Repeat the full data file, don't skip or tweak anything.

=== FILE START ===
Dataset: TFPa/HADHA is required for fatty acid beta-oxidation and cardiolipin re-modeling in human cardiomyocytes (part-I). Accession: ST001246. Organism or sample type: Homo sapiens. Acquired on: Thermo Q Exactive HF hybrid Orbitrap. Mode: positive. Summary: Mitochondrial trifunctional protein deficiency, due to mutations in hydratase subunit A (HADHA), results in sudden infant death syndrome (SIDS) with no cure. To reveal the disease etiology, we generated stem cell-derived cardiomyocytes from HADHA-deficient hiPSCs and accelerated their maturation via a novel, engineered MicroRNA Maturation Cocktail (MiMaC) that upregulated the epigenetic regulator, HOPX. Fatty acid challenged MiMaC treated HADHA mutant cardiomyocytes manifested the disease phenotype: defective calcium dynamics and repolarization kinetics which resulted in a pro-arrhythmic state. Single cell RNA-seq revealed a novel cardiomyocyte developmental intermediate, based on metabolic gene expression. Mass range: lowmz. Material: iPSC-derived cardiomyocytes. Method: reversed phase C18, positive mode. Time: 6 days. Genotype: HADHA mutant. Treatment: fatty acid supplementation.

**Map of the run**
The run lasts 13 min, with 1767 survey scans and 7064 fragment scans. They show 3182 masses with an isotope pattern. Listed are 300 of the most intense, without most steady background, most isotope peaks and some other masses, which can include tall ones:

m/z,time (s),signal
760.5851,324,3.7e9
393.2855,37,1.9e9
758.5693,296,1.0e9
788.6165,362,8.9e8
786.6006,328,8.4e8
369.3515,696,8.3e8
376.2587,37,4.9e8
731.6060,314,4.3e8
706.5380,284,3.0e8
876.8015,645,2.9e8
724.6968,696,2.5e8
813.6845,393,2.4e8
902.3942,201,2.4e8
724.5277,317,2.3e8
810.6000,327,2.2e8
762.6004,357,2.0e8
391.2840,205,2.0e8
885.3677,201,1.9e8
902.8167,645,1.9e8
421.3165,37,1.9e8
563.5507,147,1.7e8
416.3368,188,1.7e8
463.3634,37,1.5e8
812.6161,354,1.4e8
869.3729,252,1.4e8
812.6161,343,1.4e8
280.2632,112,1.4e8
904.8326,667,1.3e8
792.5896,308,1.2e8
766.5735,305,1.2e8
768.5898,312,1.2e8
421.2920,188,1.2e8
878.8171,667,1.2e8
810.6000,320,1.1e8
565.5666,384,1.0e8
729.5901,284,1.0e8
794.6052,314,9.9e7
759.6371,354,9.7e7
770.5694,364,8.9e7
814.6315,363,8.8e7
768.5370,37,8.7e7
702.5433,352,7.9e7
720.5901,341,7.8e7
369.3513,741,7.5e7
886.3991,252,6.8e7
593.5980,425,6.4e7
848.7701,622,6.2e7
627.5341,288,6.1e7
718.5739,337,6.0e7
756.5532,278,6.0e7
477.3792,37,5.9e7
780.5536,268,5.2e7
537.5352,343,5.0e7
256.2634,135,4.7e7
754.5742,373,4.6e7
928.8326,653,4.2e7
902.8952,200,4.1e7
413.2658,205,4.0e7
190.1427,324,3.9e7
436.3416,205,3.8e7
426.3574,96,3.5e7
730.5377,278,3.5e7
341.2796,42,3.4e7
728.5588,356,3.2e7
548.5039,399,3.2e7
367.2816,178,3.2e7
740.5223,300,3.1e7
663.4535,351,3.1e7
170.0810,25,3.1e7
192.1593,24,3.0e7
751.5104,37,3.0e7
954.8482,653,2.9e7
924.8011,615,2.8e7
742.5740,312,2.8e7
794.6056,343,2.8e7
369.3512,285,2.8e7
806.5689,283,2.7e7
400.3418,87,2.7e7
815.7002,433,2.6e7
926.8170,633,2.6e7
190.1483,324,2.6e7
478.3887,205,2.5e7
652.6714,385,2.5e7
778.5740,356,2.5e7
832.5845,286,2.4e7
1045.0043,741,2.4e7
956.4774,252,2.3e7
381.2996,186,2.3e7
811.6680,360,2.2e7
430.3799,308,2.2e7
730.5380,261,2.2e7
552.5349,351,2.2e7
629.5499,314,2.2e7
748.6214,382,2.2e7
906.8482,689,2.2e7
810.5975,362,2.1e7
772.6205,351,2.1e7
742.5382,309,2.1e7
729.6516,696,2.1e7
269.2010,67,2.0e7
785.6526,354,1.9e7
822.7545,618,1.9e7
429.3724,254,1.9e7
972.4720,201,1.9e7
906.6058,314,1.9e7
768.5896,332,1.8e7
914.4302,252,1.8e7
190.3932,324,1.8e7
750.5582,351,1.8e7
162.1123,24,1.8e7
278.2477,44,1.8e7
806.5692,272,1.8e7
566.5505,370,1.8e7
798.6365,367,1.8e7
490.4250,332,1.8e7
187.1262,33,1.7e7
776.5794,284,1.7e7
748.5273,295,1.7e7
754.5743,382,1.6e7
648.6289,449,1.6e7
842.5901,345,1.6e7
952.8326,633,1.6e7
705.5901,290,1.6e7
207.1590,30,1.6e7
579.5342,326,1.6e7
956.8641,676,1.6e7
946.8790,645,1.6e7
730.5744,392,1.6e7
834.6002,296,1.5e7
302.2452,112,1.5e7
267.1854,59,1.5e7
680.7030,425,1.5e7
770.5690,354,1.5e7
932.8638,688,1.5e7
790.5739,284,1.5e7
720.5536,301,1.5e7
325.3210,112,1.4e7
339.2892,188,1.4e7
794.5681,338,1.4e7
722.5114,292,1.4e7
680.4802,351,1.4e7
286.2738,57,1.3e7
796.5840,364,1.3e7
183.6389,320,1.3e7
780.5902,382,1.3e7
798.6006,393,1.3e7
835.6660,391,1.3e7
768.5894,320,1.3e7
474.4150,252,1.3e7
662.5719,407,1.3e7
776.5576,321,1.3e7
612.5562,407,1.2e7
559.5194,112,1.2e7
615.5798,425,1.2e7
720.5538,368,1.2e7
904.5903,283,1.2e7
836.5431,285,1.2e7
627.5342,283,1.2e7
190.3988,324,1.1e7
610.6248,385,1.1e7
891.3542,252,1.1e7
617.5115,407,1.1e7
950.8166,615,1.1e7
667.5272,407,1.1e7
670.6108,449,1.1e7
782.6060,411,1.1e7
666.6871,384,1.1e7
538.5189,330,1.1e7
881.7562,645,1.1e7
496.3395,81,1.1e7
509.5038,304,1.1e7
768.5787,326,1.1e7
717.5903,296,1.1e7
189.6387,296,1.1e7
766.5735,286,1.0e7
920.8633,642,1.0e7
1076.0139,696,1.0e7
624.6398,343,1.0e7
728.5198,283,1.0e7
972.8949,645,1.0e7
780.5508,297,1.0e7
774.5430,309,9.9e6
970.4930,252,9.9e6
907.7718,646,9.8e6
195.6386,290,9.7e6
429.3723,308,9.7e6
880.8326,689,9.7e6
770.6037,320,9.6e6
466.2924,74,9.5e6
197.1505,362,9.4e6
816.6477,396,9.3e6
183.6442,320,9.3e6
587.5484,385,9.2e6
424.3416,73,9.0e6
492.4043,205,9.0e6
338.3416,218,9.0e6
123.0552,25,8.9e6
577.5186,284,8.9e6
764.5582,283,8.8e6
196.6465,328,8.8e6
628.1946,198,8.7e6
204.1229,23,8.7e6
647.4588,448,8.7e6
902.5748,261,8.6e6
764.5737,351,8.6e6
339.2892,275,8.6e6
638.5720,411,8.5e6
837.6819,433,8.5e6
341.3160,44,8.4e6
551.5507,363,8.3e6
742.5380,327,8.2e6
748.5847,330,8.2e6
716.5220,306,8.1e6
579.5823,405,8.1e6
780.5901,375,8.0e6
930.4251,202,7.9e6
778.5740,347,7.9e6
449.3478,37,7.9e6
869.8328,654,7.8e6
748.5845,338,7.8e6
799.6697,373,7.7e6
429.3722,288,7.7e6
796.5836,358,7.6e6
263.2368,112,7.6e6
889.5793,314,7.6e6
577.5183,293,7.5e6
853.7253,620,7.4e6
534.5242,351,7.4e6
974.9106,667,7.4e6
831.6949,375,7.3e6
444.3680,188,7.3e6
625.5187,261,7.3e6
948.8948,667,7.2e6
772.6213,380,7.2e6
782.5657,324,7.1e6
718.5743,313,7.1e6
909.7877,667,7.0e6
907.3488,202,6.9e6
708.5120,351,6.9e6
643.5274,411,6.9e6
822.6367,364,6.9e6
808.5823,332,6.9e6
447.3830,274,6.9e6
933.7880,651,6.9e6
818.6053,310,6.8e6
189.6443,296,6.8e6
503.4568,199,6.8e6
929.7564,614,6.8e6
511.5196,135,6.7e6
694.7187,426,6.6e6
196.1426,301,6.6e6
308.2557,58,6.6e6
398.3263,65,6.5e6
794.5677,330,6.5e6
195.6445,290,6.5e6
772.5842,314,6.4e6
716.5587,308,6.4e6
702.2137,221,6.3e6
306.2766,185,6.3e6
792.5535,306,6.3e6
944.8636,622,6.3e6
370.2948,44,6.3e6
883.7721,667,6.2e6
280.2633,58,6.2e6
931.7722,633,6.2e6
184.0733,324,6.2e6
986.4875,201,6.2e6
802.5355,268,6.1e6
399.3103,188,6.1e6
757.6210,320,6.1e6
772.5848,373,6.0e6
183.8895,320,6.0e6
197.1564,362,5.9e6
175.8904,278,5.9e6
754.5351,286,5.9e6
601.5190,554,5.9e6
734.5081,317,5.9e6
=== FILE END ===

Dataset: TFPa/HADHA is required for fatty acid beta-oxidation and cardiolipin re-modeling in human cardiomyocytes (part-I). Accession: ST001246. Organism or sample type: Homo sapiens. Acquired on: Thermo Q Exactive HF hybrid Orbitrap. Mode: positive. Summary: Mitochondrial trifunctional protein deficiency, due to mutations in hydratase subunit A (HADHA), results in sudden infant death syndrome (SIDS) with no cure. To reveal the disease etiology, we generated stem cell-derived cardiomyocytes from HADHA-deficient hiPSCs and accelerated their maturation via a novel, engineered MicroRNA Maturation Cocktail (MiMaC) that upregulated the epigenetic regulator, HOPX. Fatty acid challenged MiMaC treated HADHA mutant cardiomyocytes manifested the disease phenotype: defective calcium dynamics and repolarization kinetics which resulted in a pro-arrhythmic state. Single cell RNA-seq revealed a novel cardiomyocyte developmental intermediate, based on metabolic gene expression. Mass range: lowmz. Material: iPSC-derived cardiomyocytes. Method: reversed phase C18, positive mode. Time: 6 days. Genotype: HADHA mutant. Treatment: fatty acid supplementation.

**Map of the run**
The run lasts 13 min, with 1767 survey scans and 7064 fragment scans. They show 3182 masses with an isotope pattern. Listed are 300 of the most intense, without most steady background, most isotope peaks and some other masses, which can include tall ones:

m/z,time (s),signal
760.5851,324,3.7e9
393.2855,37,1.9e9
758.5693,296,1.0e9
788.6165,362,8.9e8
786.6006,328,8.4e8
369.3515,696,8.3e8
376.2587,37,4.9e8
731.6060,314,4.3e8
706.5380,284,3.0e8
876.8015,645,2.9e8
724.6968,696,2.5e8
813.6845,393,2.4e8
902.3942,201,2.4e8
724.5277,317,2.3e8
810.6000,327,2.2e8
762.6004,357,2.0e8
391.2840,205,2.0e8
885.3677,201,1.9e8
902.8167,645,1.9e8
421.3165,37,1.9e8
563.5507,147,1.7e8
416.3368,188,1.7e8
463.3634,37,1.5e8
812.6161,354,1.4e8
869.3729,252,1.4e8
812.6161,343,1.4e8
280.2632,112,1.4e8
904.8326,667,1.3e8
792.5896,308,1.2e8
766.5735,305,1.2e8
768.5898,312,1.2e8
421.2920,188,1.2e8
878.8171,667,1.2e8
810.6000,320,1.1e8
565.5666,384,1.0e8
729.5901,284,1.0e8
794.6052,314,9.9e7
759.6371,354,9.7e7
770.5694,364,8.9e7
814.6315,363,8.8e7
768.5370,37,8.7e7
702.5433,352,7.9e7
720.5901,341,7.8e7
369.3513,741,7.5e7
886.3991,252,6.8e7
593.5980,425,6.4e7
848.7701,622,6.2e7
627.5341,288,6.1e7
718.5739,337,6.0e7
756.5532,278,6.0e7
477.3792,37,5.9e7
780.5536,268,5.2e7
537.5352,343,5.0e7
256.2634,135,4.7e7
754.5742,373,4.6e7
928.8326,653,4.2e7
902.8952,200,4.1e7
413.2658,205,4.0e7
190.1427,324,3.9e7
436.3416,205,3.8e7
426.3574,96,3.5e7
730.5377,278,3.5e7
341.2796,42,3.4e7
728.5588,356,3.2e7
548.5039,399,3.2e7
367.2816,178,3.2e7
740.5223,300,3.1e7
663.4535,351,3.1e7
170.0810,25,3.1e7
192.1593,24,3.0e7
751.5104,37,3.0e7
954.8482,653,2.9e7
924.8011,615,2.8e7
742.5740,312,2.8e7
794.6056,343,2.8e7
369.3512,285,2.8e7
806.5689,283,2.7e7
400.3418,87,2.7e7
815.7002,433,2.6e7
926.8170,633,2.6e7
190.1483,324,2.6e7
478.3887,205,2.5e7
652.6714,385,2.5e7
778.5740,356,2.5e7
832.5845,286,2.4e7
1045.0043,741,2.4e7
956.4774,252,2.3e7
381.2996,186,2.3e7
811.6680,360,2.2e7
430.3799,308,2.2e7
730.5380,261,2.2e7
552.5349,351,2.2e7
629.5499,314,2.2e7
748.6214,382,2.2e7
906.8482,689,2.2e7
810.5975,362,2.1e7
772.6205,351,2.1e7
742.5382,309,2.1e7
729.6516,696,2.1e7
269.2010,67,2.0e7
785.6526,354,1.9e7
822.7545,618,1.9e7
429.3724,254,1.9e7
972.4720,201,1.9e7
906.6058,314,1.9e7
768.5896,332,1.8e7
914.4302,252,1.8e7
190.3932,324,1.8e7
750.5582,351,1.8e7
162.1123,24,1.8e7
278.2477,44,1.8e7
806.5692,272,1.8e7
566.5505,370,1.8e7
798.6365,367,1.8e7
490.4250,332,1.8e7
187.1262,33,1.7e7
776.5794,284,1.7e7
748.5273,295,1.7e7
754.5743,382,1.6e7
648.6289,449,1.6e7
842.5901,345,1.6e7
952.8326,633,1.6e7
705.5901,290,1.6e7
207.1590,30,1.6e7
579.5342,326,1.6e7
956.8641,676,1.6e7
946.8790,645,1.6e7
730.5744,392,1.6e7
834.6002,296,1.5e7
302.2452,112,1.5e7
267.1854,59,1.5e7
680.7030,425,1.5e7
770.5690,354,1.5e7
932.8638,688,1.5e7
790.5739,284,1.5e7
720.5536,301,1.5e7
325.3210,112,1.4e7
339.2892,188,1.4e7
794.5681,338,1.4e7
722.5114,292,1.4e7
680.4802,351,1.4e7
286.2738,57,1.3e7
796.5840,364,1.3e7
183.6389,320,1.3e7
780.5902,382,1.3e7
798.6006,393,1.3e7
835.6660,391,1.3e7
768.5894,320,1.3e7
474.4150,252,1.3e7
662.5719,407,1.3e7
776.5576,321,1.3e7
612.5562,407,1.2e7
559.5194,112,1.2e7
615.5798,425,1.2e7
720.5538,368,1.2e7
904.5903,283,1.2e7
836.5431,285,1.2e7
627.5342,283,1.2e7
190.3988,324,1.1e7
610.6248,385,1.1e7
891.3542,252,1.1e7
617.5115,407,1.1e7
950.8166,615,1.1e7
667.5272,407,1.1e7
670.6108,449,1.1e7
782.6060,411,1.1e7
666.6871,384,1.1e7
538.5189,330,1.1e7
881.7562,645,1.1e7
496.3395,81,1.1e7
509.5038,304,1.1e7
768.5787,326,1.1e7
717.5903,296,1.1e7
189.6387,296,1.1e7
766.5735,286,1.0e7
920.8633,642,1.0e7
1076.0139,696,1.0e7
624.6398,343,1.0e7
728.5198,283,1.0e7
972.8949,645,1.0e7
780.5508,297,1.0e7
774.5430,309,9.9e6
970.4930,252,9.9e6
907.7718,646,9.8e6
195.6386,290,9.7e6
429.3723,308,9.7e6
880.8326,689,9.7e6
770.6037,320,9.6e6
466.2924,74,9.5e6
197.1505,362,9.4e6
816.6477,396,9.3e6
183.6442,320,9.3e6
587.5484,385,9.2e6
424.3416,73,9.0e6
492.4043,205,9.0e6
338.3416,218,9.0e6
123.0552,25,8.9e6
577.5186,284,8.9e6
764.5582,283,8.8e6
196.6465,328,8.8e6
628.1946,198,8.7e6
204.1229,23,8.7e6
647.4588,448,8.7e6
902.5748,261,8.6e6
764.5737,351,8.6e6
339.2892,275,8.6e6
638.5720,411,8.5e6
837.6819,433,8.5e6
341.3160,44,8.4e6
551.5507,363,8.3e6
742.5380,327,8.2e6
748.5847,330,8.2e6
716.5220,306,8.1e6
579.5823,405,8.1e6
780.5901,375,8.0e6
930.4251,202,7.9e6
778.5740,347,7.9e6
449.3478,37,7.9e6
869.8328,654,7.8e6
748.5845,338,7.8e6
799.6697,373,7.7e6
429.3722,288,7.7e6
796.5836,358,7.6e6
263.2368,112,7.6e6
889.5793,314,7.6e6
577.5183,293,7.5e6
853.7253,620,7.4e6
534.5242,351,7.4e6
974.9106,667,7.4e6
831.6949,375,7.3e6
444.3680,188,7.3e6
625.5187,261,7.3e6
948.8948,667,7.2e6
772.6213,380,7.2e6
782.5657,324,7.1e6
718.5743,313,7.1e6
909.7877,667,7.0e6
907.3488,202,6.9e6
708.5120,351,6.9e6
643.5274,411,6.9e6
822.6367,364,6.9e6
808.5823,332,6.9e6
447.3830,274,6.9e6
933.7880,651,6.9e6
818.6053,310,6.8e6
189.6443,296,6.8e6
503.4568,199,6.8e6
929.7564,614,6.8e6
511.5196,135,6.7e6
694.7187,426,6.6e6
196.1426,301,6.6e6
308.2557,58,6.6e6
398.3263,65,6.5e6
794.5677,330,6.5e6
195.6445,290,6.5e6
772.5842,314,6.4e6
716.5587,308,6.4e6
702.2137,221,6.3e6
306.2766,185,6.3e6
792.5535,306,6.3e6
944.8636,622,6.3e6
370.2948,44,6.3e6
883.7721,667,6.2e6
280.2633,58,6.2e6
931.7722,633,6.2e6
184.0733,324,6.2e6
986.4875,201,6.2e6
802.5355,268,6.1e6
399.3103,188,6.1e6
757.6210,320,6.1e6
772.5848,373,6.0e6
183.8895,320,6.0e6
197.1564,362,5.9e6
175.8904,278,5.9e6
754.5351,286,5.9e6
601.5190,554,5.9e6
734.5081,317,5.9e6